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Singapore in the middle of COVID-19 wave, about 30% of cases are reinfections: Ong Ye Kung

Daily COVID-19 infections have risen from about 1,400 a month ago to roughly 4,000 cases last week.

Singapore in the middle of COVID-19 wave, about 30% of cases are reinfections: Ong Ye Kung

People are seen walking along Orchard Road in Singapore on Mar 29, 2022. (File photo: CNA/Marcus Mark Ramos)

SINGAPORE: Singapore has been in the middle of a COVID-19 wave over the past month, with daily infections rising from about 1,400 a month ago to roughly 4,000 cases a day last week.

About 30 per cent are reinfections, higher than the proportion of 20 per cent to 25 per cent during the previous wave, said Health Minister Ong Ye Kung on Friday (Apr 14).

While the number of hospitalised COVID-19 patients has gone up, from 80 last month to 220 currently, Mr Ong said this is still "far below" the figure during the peak of the pandemic and much lower than the number of patients hospitalised for non-COVID infections.

Fewer than 10 COVID-19 patients have been in the intensive care unit at any one time over the past month, he added. 

"What is happening is a clear demonstration of how far we have come in dealing with COVID-19," Mr Ong said. "Even during a COVID-19 infection wave like now, we continue to live life normally, we’re not preoccupied over infection numbers ... This is what endemicity should look like."

Speaking during the National Healthcare Group’s population health collective annual work plan seminar, Mr Ong also addressed comments by some people who attributed the rise in Singapore's COVID-19 infections to travellers.

"But the understanding that this caused a rise in infections is actually incorrect," the minister said. 

"The virus is endemic, which means it is always circulating within the community. In such a situation, what drives our local waves is not imported infections, but reinfections of existing individuals in the community," he added.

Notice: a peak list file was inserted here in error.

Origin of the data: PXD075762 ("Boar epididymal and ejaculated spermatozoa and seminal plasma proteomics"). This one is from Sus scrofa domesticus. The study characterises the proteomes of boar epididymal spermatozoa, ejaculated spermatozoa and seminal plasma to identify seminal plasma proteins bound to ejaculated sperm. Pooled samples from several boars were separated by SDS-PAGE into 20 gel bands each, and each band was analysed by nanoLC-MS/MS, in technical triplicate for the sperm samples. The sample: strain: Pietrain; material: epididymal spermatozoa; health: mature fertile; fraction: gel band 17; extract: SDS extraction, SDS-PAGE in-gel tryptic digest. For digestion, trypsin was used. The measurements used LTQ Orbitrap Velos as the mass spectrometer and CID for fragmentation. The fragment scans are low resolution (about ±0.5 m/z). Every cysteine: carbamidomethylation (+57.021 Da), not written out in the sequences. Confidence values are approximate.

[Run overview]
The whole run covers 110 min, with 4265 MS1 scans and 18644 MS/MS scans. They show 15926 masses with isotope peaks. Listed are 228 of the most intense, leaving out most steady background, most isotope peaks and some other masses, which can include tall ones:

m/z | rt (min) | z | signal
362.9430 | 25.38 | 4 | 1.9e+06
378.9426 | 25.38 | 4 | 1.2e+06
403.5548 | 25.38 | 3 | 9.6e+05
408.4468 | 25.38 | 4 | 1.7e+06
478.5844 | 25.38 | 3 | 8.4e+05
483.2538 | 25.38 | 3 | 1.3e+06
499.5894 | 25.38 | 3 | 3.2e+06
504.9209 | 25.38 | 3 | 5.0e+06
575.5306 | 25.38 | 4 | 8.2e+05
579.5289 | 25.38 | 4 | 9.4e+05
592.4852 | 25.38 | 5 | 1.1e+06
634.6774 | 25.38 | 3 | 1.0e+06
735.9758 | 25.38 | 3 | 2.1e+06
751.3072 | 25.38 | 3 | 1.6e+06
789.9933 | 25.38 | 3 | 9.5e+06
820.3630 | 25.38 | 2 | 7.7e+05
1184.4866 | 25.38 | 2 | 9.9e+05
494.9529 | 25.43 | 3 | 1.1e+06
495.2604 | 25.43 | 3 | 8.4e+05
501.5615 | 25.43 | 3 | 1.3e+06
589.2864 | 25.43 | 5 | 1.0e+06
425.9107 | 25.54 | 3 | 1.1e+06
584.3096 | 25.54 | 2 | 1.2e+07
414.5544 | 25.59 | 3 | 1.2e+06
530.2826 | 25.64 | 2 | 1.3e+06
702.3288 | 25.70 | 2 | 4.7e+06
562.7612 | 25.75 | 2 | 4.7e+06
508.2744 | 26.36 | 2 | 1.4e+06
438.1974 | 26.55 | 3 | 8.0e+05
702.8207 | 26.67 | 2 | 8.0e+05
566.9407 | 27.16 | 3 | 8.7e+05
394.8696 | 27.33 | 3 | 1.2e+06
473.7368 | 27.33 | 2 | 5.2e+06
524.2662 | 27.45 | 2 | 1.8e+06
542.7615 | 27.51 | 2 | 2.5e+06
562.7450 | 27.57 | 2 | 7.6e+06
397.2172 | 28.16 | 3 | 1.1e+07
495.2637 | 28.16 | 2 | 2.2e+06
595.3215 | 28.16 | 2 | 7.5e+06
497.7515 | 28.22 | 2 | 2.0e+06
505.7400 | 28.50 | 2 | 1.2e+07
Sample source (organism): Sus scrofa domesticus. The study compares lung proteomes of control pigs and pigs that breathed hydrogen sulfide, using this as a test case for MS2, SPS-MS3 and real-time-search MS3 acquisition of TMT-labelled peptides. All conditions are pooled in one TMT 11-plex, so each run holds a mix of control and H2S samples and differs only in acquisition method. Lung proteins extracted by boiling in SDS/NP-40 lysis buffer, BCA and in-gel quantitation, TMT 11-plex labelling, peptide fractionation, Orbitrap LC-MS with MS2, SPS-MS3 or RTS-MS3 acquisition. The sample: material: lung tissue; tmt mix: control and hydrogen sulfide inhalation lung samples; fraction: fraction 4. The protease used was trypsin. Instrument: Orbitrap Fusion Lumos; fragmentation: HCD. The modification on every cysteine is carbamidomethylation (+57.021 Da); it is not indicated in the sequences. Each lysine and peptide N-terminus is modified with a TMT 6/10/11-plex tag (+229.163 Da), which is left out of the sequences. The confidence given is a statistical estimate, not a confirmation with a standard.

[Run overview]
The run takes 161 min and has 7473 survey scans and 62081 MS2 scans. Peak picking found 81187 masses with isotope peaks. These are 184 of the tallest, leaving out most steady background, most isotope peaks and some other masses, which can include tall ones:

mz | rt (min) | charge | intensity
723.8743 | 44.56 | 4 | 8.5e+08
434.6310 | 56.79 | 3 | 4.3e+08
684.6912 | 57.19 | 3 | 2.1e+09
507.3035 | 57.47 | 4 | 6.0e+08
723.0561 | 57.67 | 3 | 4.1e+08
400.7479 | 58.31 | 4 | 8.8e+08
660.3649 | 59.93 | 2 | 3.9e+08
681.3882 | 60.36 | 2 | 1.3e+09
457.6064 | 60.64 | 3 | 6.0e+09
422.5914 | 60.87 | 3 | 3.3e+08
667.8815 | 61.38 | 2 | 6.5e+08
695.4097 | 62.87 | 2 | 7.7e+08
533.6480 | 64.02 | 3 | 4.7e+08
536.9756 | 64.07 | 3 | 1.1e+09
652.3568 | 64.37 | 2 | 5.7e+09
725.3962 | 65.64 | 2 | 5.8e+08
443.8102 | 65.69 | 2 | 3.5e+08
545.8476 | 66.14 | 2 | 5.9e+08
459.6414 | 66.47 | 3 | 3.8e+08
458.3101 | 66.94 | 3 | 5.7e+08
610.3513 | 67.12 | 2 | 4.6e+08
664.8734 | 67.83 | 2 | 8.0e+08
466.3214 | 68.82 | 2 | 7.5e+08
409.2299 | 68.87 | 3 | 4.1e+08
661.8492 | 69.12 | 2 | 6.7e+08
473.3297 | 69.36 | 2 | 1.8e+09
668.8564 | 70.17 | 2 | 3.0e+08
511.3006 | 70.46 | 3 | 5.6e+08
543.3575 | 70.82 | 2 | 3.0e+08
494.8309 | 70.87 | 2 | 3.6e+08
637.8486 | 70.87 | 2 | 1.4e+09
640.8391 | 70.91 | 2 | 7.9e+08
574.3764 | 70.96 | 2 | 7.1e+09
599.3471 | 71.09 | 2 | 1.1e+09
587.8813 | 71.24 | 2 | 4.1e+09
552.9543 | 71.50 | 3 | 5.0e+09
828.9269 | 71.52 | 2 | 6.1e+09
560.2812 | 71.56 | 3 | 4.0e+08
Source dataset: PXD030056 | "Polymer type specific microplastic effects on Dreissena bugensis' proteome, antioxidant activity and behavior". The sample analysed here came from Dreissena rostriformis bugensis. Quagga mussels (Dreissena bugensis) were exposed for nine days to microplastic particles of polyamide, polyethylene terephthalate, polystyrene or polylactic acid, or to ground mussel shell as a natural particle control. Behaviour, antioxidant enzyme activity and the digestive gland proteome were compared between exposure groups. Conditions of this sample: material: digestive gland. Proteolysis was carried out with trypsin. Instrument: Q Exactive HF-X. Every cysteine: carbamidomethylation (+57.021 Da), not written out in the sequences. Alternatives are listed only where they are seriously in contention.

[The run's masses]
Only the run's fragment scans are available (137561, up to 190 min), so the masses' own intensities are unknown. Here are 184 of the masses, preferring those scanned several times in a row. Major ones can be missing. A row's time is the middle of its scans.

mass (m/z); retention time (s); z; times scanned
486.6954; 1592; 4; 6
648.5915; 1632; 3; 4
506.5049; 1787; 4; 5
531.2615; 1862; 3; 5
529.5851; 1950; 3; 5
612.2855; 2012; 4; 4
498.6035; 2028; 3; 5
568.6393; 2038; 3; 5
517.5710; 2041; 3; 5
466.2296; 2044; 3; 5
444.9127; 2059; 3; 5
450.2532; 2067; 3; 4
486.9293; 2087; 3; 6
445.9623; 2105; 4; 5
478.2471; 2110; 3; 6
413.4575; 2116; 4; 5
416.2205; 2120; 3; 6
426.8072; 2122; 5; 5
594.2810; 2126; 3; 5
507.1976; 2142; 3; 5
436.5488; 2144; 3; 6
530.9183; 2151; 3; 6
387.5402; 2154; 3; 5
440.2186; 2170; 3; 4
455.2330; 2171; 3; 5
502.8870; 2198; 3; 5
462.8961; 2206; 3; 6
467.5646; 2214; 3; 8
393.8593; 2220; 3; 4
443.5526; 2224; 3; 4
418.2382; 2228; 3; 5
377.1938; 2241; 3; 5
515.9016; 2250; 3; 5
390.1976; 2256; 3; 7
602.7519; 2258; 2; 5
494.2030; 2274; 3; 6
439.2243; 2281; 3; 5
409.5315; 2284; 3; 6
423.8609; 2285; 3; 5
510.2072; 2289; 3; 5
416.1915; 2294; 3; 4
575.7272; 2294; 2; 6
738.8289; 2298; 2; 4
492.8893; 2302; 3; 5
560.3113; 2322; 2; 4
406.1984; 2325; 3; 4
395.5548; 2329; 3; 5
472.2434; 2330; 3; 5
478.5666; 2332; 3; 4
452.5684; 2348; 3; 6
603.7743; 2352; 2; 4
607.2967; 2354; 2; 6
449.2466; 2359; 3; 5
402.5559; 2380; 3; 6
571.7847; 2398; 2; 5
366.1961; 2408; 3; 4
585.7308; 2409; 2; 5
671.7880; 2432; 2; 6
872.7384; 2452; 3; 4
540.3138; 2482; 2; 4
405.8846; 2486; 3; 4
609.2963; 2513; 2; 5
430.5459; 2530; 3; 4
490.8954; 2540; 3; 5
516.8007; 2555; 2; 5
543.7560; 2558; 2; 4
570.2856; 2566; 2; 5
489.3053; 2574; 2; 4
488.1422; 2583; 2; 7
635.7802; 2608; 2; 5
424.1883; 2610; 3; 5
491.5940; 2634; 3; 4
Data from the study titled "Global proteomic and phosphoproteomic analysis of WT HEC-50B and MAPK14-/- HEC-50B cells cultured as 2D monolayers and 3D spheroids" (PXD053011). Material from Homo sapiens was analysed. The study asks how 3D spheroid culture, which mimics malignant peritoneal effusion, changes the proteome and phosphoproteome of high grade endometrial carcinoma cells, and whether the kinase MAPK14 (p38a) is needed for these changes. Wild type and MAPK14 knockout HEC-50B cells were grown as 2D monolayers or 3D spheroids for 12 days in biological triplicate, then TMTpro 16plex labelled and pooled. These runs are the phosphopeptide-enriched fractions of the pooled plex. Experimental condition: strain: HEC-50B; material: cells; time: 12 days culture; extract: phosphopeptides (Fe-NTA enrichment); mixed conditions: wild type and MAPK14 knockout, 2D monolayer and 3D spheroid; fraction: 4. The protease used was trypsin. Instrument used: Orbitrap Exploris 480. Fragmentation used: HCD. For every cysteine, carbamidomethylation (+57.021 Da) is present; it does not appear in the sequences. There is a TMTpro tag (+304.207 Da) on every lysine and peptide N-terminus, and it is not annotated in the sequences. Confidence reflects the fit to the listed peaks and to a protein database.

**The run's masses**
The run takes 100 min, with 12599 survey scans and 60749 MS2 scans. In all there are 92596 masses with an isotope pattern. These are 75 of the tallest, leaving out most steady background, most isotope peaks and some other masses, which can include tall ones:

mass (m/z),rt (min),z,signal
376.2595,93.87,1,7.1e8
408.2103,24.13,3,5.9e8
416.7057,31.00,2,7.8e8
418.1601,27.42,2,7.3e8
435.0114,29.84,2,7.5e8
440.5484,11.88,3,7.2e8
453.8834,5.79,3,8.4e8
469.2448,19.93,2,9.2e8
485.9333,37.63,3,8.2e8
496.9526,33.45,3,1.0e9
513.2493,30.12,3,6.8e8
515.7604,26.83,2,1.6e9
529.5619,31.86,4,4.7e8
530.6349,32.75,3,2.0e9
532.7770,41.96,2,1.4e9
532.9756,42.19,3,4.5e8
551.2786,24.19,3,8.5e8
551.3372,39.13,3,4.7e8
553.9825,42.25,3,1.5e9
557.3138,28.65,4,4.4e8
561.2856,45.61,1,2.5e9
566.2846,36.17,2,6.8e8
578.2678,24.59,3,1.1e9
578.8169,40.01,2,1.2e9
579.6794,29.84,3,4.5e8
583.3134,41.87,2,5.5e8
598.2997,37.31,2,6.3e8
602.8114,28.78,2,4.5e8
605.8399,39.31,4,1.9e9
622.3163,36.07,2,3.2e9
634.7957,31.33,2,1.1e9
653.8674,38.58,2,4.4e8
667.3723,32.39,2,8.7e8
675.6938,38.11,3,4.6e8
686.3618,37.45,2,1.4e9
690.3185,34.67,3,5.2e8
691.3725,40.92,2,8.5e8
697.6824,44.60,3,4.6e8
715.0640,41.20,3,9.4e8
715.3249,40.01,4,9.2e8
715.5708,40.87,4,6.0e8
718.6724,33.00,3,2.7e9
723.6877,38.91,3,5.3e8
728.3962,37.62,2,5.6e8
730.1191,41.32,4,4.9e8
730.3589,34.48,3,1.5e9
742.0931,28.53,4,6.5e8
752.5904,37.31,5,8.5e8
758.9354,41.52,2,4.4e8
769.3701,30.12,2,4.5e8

"When the protection against infection from past infections or vaccination wanes over time, people do get reinfected and that causes the number of cases to rise and a new wave will emerge."


Mr Ong said Singapore continues to conduct genetic sequencing of the viral samples, noting that there are now multiple COVID-19 variants circulating, including XBB.1.16.

"Of particular interest now is XBB.1.16. It is only of particular interest because someone gave it a sexy name called Arcturus," he said.

"But really of all the variant strains now, there is really not a single one that we notice is particularly dominant. There is no evidence showing that any one of them causes more severe illness."

Singapore in February stepped down its COVID-19 measures and its disease alert to the lowest level since the pandemic started.

COVID-19 infection numbers are now updated on a weekly basis.

How are COVID-19 caseloads estimated?

The Ministry of Health (MOH) estimated that there were 14,467 COVID-19 cases in Singapore in the week from Mar 19 to Mar 25 (epidemiological week 12). The following week, the estimated caseload increased to 28,410.

This dropped to 16,018 cases in epidemiological week 14 – from Apr 2 to Apr 8 – the latest data showed.

The number of COVID-19 cases in Singapore each week is estimated based on the National Acute Respiratory Infection (ARI) Surveillance Programme, MOH told CNA.

The programme is currently carried out at polyclinics to monitor the infection trends of COVID-19 and other respiratory viruses in the community.

As COVID-19 testing is no longer routinely required after Singapore returned to DORSCON Green, the number of reported COVID-19 cases is expected to "underrepresent the actual situation", said MOH.

To get a more accurate estimate of the number of local COVID-19 cases, the ministry takes into account the number of ARI attendances at polyclinics, the proportion of polyclinic ARI samples that test positive for COVID-19 for each epidemiological week, and the share of national ARI cases that are seen in polyclinics.

MOH said that the rise in the estimated caseloads from epidemiological week 9 to week 12 was due to an increase in the proportion of COVID-19 positive samples detected through the surveillance programme.


"Like all endemic diseases, we no longer have very granular data on COVID-19 infections," Mr Ong said, adding that the Ministry of Health continues to monitor the coronavirus closely through sampling patients who display acute respiratory symptoms and testing wastewater samples for viral fragments.

While the estimated daily infections have gone up, the Health Minister said this is a small fraction of the 20,000 or more daily cases Singapore used to experience during the peak of the pandemic.

"Our assessment is that this week, the numbers have probably stabilised, may have even come down," he added.

Although the current wave is not severe, Mr Ong cautioned that the additional caseloads do add to the heavy workload of the hospitals. 

He urged people to do their part to keep themselves healthy and if they are unwell, to stay home and wear a mask.

"And if they are vulnerable groups, such as (people) aged 60 and above, get your vaccinations annually," he added.

Source: CNA/rc(gs)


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